It is not uncommon to see new products launch with a lot of features. Too many features, perhaps.
The rationale is fully understandable; there is an urge to get a ‘finished’ product out, and you quickly form your own opinions about what that means in terms of feature set.
The underlying rationale behind it is more important though:
When you launch with a lot of features, essentially what you’re hoping is that there will be something in there that will get customers to love and adapt your product and not just turn the other cheek – or not notice it at all.
I think it’s fair to say it’s ‘fear of failure’. Pure and simple.
And I also think it is fair to recognize it as such. Because when you’re developing new products and trying to do something that perhaps no-one else has done before you, your biggest fear is that nobody is going to like it.
Or worse: Even care.
In fact I will argue that it’s the key reason why so many still fail to test their ideas and assumptions before they go and build their first product; the basic fear of getting the idea rejected by the market, before it all even begins.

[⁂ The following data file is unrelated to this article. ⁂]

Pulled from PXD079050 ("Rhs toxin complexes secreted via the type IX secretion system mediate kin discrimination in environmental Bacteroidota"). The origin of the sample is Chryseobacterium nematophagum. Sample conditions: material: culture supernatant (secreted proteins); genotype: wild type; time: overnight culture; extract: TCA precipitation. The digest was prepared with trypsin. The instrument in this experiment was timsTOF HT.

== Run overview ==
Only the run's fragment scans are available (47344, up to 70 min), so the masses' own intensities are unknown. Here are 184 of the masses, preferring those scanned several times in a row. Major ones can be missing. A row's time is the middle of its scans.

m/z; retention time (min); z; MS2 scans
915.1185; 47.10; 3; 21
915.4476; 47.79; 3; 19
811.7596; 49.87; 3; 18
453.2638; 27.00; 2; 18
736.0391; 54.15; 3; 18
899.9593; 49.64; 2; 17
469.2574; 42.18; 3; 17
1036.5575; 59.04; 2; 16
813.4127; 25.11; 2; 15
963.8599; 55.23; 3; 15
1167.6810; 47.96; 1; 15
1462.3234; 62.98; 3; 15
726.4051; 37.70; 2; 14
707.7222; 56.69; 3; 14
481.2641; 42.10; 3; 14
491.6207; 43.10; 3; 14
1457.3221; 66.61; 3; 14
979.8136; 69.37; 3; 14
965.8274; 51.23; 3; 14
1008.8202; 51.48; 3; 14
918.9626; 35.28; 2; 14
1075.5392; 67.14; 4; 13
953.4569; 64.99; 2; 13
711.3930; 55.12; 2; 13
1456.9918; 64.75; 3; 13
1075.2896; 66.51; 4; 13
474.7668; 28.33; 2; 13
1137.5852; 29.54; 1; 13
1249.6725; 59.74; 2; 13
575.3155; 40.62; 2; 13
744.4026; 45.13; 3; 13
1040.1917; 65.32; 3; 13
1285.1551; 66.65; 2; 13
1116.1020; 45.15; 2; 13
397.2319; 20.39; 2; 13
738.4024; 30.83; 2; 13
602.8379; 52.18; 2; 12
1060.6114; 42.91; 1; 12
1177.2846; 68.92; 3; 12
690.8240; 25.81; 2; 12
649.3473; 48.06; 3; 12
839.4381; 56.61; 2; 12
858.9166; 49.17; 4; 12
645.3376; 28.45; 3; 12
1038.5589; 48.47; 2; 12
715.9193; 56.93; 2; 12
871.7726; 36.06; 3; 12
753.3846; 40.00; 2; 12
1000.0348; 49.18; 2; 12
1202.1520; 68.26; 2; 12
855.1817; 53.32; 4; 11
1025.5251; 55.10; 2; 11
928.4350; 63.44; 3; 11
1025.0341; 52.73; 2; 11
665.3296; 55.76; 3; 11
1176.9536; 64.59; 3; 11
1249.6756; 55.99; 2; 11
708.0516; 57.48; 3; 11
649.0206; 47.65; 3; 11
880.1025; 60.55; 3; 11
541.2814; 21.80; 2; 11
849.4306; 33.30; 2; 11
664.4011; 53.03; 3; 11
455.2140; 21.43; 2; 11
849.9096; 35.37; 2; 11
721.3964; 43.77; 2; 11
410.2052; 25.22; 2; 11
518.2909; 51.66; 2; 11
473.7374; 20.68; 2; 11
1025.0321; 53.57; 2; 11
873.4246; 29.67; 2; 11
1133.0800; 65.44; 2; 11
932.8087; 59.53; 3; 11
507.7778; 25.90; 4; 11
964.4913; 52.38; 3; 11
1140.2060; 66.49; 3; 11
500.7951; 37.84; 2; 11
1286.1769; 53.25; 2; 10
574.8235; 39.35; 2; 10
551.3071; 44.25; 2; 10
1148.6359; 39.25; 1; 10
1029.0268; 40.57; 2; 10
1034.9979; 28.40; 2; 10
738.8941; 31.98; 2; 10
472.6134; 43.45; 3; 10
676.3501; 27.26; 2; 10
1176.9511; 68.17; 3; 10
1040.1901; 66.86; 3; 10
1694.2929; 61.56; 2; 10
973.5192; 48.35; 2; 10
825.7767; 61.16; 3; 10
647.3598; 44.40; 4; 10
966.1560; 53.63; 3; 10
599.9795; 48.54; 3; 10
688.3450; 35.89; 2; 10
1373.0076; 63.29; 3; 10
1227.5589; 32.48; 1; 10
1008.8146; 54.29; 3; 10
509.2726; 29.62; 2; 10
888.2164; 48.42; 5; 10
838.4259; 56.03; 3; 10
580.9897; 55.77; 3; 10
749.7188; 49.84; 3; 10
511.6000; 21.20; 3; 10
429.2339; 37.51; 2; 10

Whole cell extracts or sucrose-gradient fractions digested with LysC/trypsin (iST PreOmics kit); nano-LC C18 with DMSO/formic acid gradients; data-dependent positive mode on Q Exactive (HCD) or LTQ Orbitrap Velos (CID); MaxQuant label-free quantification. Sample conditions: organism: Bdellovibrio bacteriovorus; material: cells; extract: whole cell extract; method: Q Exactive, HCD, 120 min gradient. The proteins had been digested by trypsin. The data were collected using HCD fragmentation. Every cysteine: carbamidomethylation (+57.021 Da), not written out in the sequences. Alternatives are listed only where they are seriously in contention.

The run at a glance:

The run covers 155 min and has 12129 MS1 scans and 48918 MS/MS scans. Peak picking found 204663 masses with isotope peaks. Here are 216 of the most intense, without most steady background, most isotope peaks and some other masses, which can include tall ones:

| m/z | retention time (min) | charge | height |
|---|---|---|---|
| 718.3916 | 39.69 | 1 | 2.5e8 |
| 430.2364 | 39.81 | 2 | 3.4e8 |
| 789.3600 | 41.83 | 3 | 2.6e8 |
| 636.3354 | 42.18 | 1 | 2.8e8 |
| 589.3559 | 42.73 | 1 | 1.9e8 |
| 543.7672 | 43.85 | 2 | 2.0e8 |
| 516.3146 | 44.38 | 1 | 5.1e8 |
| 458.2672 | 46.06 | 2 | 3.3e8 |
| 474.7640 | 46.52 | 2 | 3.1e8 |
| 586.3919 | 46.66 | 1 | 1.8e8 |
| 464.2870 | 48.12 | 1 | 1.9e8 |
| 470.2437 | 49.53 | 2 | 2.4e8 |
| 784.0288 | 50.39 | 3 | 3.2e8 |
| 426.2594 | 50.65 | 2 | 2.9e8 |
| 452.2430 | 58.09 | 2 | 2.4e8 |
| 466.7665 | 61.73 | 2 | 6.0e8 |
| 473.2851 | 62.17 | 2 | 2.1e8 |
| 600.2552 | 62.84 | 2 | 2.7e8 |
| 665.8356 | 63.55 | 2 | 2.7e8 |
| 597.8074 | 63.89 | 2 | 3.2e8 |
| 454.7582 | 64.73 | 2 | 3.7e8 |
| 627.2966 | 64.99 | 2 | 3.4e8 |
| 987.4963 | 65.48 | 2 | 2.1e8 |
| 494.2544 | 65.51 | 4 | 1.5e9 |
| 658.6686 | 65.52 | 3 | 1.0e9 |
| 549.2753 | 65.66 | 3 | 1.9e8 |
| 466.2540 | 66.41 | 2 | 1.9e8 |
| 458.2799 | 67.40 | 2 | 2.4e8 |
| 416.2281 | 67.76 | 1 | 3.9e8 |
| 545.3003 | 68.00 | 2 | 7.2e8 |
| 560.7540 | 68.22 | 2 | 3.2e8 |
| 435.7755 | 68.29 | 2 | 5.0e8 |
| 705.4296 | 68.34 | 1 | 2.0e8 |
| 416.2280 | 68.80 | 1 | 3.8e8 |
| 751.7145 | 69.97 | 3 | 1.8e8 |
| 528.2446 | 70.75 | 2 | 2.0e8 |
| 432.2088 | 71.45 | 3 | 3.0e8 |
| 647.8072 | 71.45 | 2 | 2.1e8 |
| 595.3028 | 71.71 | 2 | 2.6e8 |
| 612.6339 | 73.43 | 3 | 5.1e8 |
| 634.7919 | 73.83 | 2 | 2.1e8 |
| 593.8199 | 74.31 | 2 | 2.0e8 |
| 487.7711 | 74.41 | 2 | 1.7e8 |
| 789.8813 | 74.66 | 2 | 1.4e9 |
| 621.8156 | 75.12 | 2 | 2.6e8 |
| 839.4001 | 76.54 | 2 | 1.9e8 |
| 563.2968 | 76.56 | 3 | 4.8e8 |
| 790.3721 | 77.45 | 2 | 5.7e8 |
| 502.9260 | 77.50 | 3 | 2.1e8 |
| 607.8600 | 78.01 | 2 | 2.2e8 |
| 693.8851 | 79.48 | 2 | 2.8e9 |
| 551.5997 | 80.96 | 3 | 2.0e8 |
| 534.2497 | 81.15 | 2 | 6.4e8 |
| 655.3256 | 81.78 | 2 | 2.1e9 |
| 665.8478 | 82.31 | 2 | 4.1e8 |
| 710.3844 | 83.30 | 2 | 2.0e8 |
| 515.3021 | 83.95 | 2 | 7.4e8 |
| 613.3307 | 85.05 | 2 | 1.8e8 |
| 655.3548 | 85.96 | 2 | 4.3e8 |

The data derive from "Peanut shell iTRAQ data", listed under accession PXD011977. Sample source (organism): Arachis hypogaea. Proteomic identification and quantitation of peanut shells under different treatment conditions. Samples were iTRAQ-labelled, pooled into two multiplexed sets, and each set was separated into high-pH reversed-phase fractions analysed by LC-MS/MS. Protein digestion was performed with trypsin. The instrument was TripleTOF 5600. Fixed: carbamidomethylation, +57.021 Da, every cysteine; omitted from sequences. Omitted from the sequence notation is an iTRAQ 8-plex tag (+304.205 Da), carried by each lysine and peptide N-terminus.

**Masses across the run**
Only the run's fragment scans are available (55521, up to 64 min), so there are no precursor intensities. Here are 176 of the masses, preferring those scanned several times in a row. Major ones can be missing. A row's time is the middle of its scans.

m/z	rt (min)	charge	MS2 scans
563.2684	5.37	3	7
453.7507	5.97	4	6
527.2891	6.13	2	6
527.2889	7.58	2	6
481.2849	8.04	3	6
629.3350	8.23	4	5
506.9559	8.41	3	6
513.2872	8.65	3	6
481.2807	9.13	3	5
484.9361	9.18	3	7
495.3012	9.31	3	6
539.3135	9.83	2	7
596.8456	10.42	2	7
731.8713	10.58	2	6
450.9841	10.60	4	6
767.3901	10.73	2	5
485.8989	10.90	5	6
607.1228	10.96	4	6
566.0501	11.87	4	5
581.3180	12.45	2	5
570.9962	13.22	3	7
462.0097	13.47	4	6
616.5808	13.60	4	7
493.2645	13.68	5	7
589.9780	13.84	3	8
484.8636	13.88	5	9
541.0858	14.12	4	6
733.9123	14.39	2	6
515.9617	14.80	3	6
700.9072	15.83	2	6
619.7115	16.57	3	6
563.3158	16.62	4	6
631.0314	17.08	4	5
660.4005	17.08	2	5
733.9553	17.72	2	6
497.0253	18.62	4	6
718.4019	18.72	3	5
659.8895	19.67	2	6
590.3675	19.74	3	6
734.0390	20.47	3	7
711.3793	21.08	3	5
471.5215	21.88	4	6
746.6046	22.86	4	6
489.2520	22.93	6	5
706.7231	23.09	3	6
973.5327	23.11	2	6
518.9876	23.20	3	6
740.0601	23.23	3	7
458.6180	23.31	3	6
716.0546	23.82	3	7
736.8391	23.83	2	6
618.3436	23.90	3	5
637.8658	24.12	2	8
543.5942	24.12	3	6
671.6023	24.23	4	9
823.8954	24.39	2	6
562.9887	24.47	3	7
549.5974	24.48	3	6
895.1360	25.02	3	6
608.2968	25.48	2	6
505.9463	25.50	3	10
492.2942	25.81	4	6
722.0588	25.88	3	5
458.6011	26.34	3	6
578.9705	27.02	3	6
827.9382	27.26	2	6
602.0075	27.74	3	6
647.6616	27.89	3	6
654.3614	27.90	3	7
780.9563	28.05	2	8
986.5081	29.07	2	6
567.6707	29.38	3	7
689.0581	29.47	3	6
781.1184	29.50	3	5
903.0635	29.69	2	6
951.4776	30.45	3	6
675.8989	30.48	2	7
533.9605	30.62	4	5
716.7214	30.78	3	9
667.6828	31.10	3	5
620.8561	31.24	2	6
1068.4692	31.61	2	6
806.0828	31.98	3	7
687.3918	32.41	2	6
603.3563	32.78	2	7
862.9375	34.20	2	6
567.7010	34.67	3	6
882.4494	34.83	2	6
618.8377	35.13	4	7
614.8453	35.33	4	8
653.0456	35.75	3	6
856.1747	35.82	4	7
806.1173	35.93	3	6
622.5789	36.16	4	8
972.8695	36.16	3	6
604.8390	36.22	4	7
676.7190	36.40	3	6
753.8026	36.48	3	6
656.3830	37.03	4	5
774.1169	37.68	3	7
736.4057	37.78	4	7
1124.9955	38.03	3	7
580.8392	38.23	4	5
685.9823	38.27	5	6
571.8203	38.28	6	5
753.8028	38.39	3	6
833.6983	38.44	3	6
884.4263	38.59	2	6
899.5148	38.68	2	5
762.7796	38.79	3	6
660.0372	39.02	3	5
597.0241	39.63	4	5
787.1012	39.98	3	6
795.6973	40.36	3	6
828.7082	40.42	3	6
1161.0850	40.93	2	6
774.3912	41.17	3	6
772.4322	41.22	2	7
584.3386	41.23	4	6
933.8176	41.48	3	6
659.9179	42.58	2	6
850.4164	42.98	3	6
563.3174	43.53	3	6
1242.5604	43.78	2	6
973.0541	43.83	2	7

But then again, I don’t think there is a way around it. I think the only way forward is to ‘bet on less’ – even if it’s super tough – and do whatever you can to nail the things you do rather than risk being ‘all over the place’.
Thankfully, we do have tools such as the ability to identify our assumptions, form our hypothesis and run smaller scale, appropriate experiments towards them to get more insight and data on whether we’re on track to something.
So use them.